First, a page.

The e-ink idea is an interesting one. As someone who loves e-ink, it sure sounds tempting to me, though I'd worry that the slow refresh rate would take some getting used to. An inefficient but dead easy approach would be to use an old Nook reader, most of which can be easily rooted and will run a custom android install. You could then set up a script that starts a (terminal and connects to the pi, perhaps using gnu-screen in a multiuser session in order to easily accept input from a keyboard connected directly to the pi. (The obvious question is why not just run an editor on the e-ink device itself. . . but, convincing it to talk to a good keyboard may take some work, and running something like full blown emacs on the pi is a breeze.)
posted by eotvos at 4:41 PM on November 28, 2012 [1 favorite]

Best answer: If you want to lean more to the art project side, make your own case, using a rear screen and a laser projector. Use a flexible screen and you can play Videodrome.
posted by Sophont at 5:58 PM on November 28, 2012 [1 favorite]

Response by poster: Holy crap I actually have a pico projector that I basically never use...hadn't even thought of that!
posted by Doleful Creature at 6:28 PM on November 28, 2012

the 5 volts that a terminal will probably expect

(shakes grizzled old head) Kids these days.

Do it properly.
posted by flabdablet at 7:32 PM on November 28, 2012 [1 favorite]

If you end up buying a standalone clicky keyboard, go for the IBM Model M.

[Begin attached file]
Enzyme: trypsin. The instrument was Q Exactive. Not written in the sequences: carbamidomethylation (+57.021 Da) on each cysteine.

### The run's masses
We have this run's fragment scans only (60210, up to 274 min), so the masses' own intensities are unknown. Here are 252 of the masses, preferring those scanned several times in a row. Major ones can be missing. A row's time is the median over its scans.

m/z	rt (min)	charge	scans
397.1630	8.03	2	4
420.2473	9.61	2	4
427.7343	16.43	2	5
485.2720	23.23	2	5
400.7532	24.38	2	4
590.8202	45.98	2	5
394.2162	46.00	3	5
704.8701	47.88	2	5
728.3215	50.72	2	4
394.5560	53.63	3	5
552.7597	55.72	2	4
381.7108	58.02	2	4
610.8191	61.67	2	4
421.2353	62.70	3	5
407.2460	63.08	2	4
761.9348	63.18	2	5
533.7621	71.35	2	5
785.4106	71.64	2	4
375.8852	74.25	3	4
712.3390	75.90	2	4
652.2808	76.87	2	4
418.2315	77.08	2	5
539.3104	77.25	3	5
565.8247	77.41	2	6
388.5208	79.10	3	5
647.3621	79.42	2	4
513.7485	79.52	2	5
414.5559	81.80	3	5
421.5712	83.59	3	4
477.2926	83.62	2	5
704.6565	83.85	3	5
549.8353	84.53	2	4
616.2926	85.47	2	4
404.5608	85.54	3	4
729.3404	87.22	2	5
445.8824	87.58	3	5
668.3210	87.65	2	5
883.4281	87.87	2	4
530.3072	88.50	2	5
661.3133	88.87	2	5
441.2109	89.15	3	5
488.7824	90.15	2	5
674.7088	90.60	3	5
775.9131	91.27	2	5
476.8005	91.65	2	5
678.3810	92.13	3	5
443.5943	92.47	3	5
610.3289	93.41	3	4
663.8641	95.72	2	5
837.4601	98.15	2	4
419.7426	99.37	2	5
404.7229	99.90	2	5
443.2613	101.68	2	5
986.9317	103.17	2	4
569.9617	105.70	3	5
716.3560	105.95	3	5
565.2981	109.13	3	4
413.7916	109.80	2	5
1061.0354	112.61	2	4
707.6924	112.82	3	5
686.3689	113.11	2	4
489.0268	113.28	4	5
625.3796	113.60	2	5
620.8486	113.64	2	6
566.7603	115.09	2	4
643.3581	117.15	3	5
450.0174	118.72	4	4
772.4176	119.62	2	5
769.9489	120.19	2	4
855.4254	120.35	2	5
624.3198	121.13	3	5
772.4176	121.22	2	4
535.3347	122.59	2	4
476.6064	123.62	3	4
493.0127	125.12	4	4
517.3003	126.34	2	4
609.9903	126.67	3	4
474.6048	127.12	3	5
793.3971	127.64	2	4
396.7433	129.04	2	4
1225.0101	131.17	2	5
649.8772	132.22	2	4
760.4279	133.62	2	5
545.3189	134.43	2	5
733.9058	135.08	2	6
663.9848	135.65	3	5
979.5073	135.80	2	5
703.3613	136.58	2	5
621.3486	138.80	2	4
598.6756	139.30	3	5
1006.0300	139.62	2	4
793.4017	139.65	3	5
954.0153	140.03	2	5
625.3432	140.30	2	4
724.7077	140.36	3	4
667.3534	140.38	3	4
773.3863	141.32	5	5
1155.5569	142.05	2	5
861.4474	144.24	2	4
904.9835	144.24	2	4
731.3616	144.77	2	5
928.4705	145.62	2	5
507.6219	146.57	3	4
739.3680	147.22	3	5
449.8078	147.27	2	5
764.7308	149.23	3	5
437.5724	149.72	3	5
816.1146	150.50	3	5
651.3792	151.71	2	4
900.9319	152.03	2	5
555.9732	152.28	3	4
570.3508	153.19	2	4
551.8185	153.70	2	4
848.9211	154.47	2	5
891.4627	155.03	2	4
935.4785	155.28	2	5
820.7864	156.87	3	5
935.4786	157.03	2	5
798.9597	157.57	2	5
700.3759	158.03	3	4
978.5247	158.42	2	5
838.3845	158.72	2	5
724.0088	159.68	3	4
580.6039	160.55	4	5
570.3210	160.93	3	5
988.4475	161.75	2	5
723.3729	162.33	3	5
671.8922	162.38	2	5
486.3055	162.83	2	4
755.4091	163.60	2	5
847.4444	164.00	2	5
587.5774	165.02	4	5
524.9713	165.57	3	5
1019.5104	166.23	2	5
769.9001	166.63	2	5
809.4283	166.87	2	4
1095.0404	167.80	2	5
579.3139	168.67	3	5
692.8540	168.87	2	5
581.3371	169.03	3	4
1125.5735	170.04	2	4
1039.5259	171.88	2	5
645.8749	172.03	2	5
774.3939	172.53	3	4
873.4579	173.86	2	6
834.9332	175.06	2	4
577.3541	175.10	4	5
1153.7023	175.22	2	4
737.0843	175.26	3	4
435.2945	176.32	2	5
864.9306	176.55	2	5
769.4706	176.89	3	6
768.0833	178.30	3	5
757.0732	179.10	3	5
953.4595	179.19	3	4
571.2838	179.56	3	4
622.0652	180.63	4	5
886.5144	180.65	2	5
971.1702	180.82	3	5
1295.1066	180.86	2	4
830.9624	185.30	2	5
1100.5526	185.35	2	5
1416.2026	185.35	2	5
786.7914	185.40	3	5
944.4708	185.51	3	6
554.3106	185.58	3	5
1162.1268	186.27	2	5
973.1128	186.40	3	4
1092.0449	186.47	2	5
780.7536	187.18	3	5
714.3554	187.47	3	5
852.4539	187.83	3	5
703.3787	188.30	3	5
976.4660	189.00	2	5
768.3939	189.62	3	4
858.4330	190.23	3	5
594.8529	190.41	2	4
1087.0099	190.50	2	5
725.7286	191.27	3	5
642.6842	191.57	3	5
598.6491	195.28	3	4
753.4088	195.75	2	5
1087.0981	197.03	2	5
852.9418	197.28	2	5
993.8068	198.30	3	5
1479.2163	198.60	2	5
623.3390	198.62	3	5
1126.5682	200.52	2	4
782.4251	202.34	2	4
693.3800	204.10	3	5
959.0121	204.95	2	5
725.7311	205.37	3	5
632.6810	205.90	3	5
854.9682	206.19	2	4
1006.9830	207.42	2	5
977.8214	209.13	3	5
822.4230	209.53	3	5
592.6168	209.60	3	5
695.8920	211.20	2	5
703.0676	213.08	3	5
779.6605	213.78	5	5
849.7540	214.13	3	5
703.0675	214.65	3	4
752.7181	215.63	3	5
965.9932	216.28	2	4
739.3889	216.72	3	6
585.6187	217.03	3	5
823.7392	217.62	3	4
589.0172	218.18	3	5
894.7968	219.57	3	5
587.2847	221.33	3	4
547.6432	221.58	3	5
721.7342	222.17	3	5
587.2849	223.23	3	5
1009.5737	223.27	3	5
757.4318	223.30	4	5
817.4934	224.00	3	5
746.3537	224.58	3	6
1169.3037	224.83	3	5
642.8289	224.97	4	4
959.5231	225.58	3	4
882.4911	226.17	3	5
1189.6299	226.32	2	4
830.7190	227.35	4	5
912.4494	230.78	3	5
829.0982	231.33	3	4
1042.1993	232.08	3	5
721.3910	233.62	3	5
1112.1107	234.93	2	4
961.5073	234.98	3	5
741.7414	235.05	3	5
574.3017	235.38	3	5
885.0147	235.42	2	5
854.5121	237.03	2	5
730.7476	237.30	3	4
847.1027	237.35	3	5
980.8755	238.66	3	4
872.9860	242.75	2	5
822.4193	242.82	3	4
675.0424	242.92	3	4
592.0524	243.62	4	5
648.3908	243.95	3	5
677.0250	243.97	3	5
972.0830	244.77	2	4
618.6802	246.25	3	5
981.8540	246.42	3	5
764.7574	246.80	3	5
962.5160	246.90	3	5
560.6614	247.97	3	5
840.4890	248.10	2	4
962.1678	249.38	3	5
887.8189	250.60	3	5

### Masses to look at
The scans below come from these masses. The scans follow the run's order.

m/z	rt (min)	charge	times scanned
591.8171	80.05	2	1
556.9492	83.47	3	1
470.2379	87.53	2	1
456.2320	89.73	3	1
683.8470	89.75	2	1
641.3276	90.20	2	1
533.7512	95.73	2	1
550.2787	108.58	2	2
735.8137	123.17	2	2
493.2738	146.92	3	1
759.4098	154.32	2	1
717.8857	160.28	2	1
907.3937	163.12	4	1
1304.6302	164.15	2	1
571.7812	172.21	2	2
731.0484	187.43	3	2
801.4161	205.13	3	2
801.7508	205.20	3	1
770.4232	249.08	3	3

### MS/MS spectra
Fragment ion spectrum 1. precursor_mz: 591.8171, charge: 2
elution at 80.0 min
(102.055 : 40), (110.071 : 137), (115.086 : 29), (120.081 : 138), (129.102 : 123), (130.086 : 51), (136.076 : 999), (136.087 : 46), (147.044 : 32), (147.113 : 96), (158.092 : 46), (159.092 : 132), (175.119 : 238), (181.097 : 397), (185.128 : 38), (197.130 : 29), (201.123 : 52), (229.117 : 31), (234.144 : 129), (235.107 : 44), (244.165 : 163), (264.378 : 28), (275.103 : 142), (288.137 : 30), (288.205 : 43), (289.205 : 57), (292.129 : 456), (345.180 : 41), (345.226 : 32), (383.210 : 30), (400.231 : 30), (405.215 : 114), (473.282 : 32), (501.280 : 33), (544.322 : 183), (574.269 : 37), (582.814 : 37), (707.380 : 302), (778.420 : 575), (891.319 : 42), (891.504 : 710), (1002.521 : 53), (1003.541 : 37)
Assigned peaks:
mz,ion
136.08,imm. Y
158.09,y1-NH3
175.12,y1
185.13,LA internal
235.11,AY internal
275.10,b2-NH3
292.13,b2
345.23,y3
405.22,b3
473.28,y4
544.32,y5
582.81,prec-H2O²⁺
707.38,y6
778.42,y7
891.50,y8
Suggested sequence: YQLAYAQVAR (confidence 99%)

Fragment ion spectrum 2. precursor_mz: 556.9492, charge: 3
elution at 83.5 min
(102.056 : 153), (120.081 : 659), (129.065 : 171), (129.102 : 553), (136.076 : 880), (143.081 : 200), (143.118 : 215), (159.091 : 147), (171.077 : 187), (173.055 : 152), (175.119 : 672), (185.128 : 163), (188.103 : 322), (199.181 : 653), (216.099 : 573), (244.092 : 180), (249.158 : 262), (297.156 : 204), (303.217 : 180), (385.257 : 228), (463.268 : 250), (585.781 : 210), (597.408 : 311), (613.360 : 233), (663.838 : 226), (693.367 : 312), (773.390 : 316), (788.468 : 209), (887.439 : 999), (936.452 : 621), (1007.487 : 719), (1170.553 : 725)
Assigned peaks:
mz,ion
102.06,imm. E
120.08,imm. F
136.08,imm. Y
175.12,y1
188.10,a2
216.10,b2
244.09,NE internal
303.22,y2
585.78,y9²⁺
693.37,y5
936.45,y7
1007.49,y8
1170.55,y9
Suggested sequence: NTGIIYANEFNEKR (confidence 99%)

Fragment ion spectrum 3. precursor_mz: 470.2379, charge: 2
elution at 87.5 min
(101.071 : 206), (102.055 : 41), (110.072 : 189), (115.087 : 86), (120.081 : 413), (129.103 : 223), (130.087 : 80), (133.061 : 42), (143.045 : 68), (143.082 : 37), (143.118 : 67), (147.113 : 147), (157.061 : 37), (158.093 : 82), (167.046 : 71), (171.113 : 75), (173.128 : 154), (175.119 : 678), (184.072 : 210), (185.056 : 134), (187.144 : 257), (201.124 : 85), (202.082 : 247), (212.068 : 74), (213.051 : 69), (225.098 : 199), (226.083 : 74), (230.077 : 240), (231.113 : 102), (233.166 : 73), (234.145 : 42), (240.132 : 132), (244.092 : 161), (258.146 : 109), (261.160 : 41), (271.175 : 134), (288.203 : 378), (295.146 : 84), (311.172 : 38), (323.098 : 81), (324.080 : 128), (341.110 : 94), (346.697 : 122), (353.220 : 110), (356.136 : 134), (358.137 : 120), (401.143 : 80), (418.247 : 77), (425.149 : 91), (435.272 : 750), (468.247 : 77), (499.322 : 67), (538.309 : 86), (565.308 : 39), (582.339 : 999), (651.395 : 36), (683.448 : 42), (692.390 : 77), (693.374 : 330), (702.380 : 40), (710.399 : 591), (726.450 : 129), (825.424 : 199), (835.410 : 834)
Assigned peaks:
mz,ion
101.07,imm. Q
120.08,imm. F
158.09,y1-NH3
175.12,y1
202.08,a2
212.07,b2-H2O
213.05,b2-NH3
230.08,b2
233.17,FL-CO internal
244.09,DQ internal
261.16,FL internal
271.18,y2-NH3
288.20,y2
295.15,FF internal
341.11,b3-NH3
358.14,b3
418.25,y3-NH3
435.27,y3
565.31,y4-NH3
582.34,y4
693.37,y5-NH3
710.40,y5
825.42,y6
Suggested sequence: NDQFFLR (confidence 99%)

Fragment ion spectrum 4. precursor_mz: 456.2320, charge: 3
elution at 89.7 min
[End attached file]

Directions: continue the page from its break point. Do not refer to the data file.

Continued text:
posted by scose at 9:02 PM on November 28, 2012

Regarding the terminal route, take a look at this link.

The Pi has a serial port on the P1 connector, so you only need a level converter to get it up to standard RS232 levels, as flabdablet wrote.
Alternatively, connect a simple USB to RS232 adapter and configure your getty process to provide a login on this serial port.
posted by mirage pine at 3:40 AM on November 29, 2012

Response by poster: Ok, follow-up thoughts and question:

1. I'm still looking into the dumb terminal idea, but if sourcing becomes imptractical out I'll probably go with the portrait mode LCD concept...but:

2. I'm also highly intrigued also by the rear projection idea, and am wondering if anyone has any thoughts on the idea of re-purposing the screen from a rear projection TV as the projection surface? I see those things getting junked all the time.

3. Throw distance may also be a problem for the overall footprint of this thing. Can a mirror help with that? Ideally I'd LOVE it if i could make the portrait screen equivalent to a sheet of standard letter paper (8-ish"x11-ish""). That would be rad.
posted by Doleful Creature at 9:44 AM on November 29, 2012

Best answer: You can make a screen by using very fine sandpaper on plexiglass. Use a front surface mirror to avoid a double image.
posted by Sophont at 4:50 AM on December 1, 2012 [2 favorites]

It might not give you the glass TTY effect you were looking for, but FocusWriter — “a simple, distraction-free writing environment” — absolutely flies on a Raspberry Pi. It also supports X niceties like the Compose key for real symbols and accented characters.
posted by scruss at 4:56 AM on May 11, 2013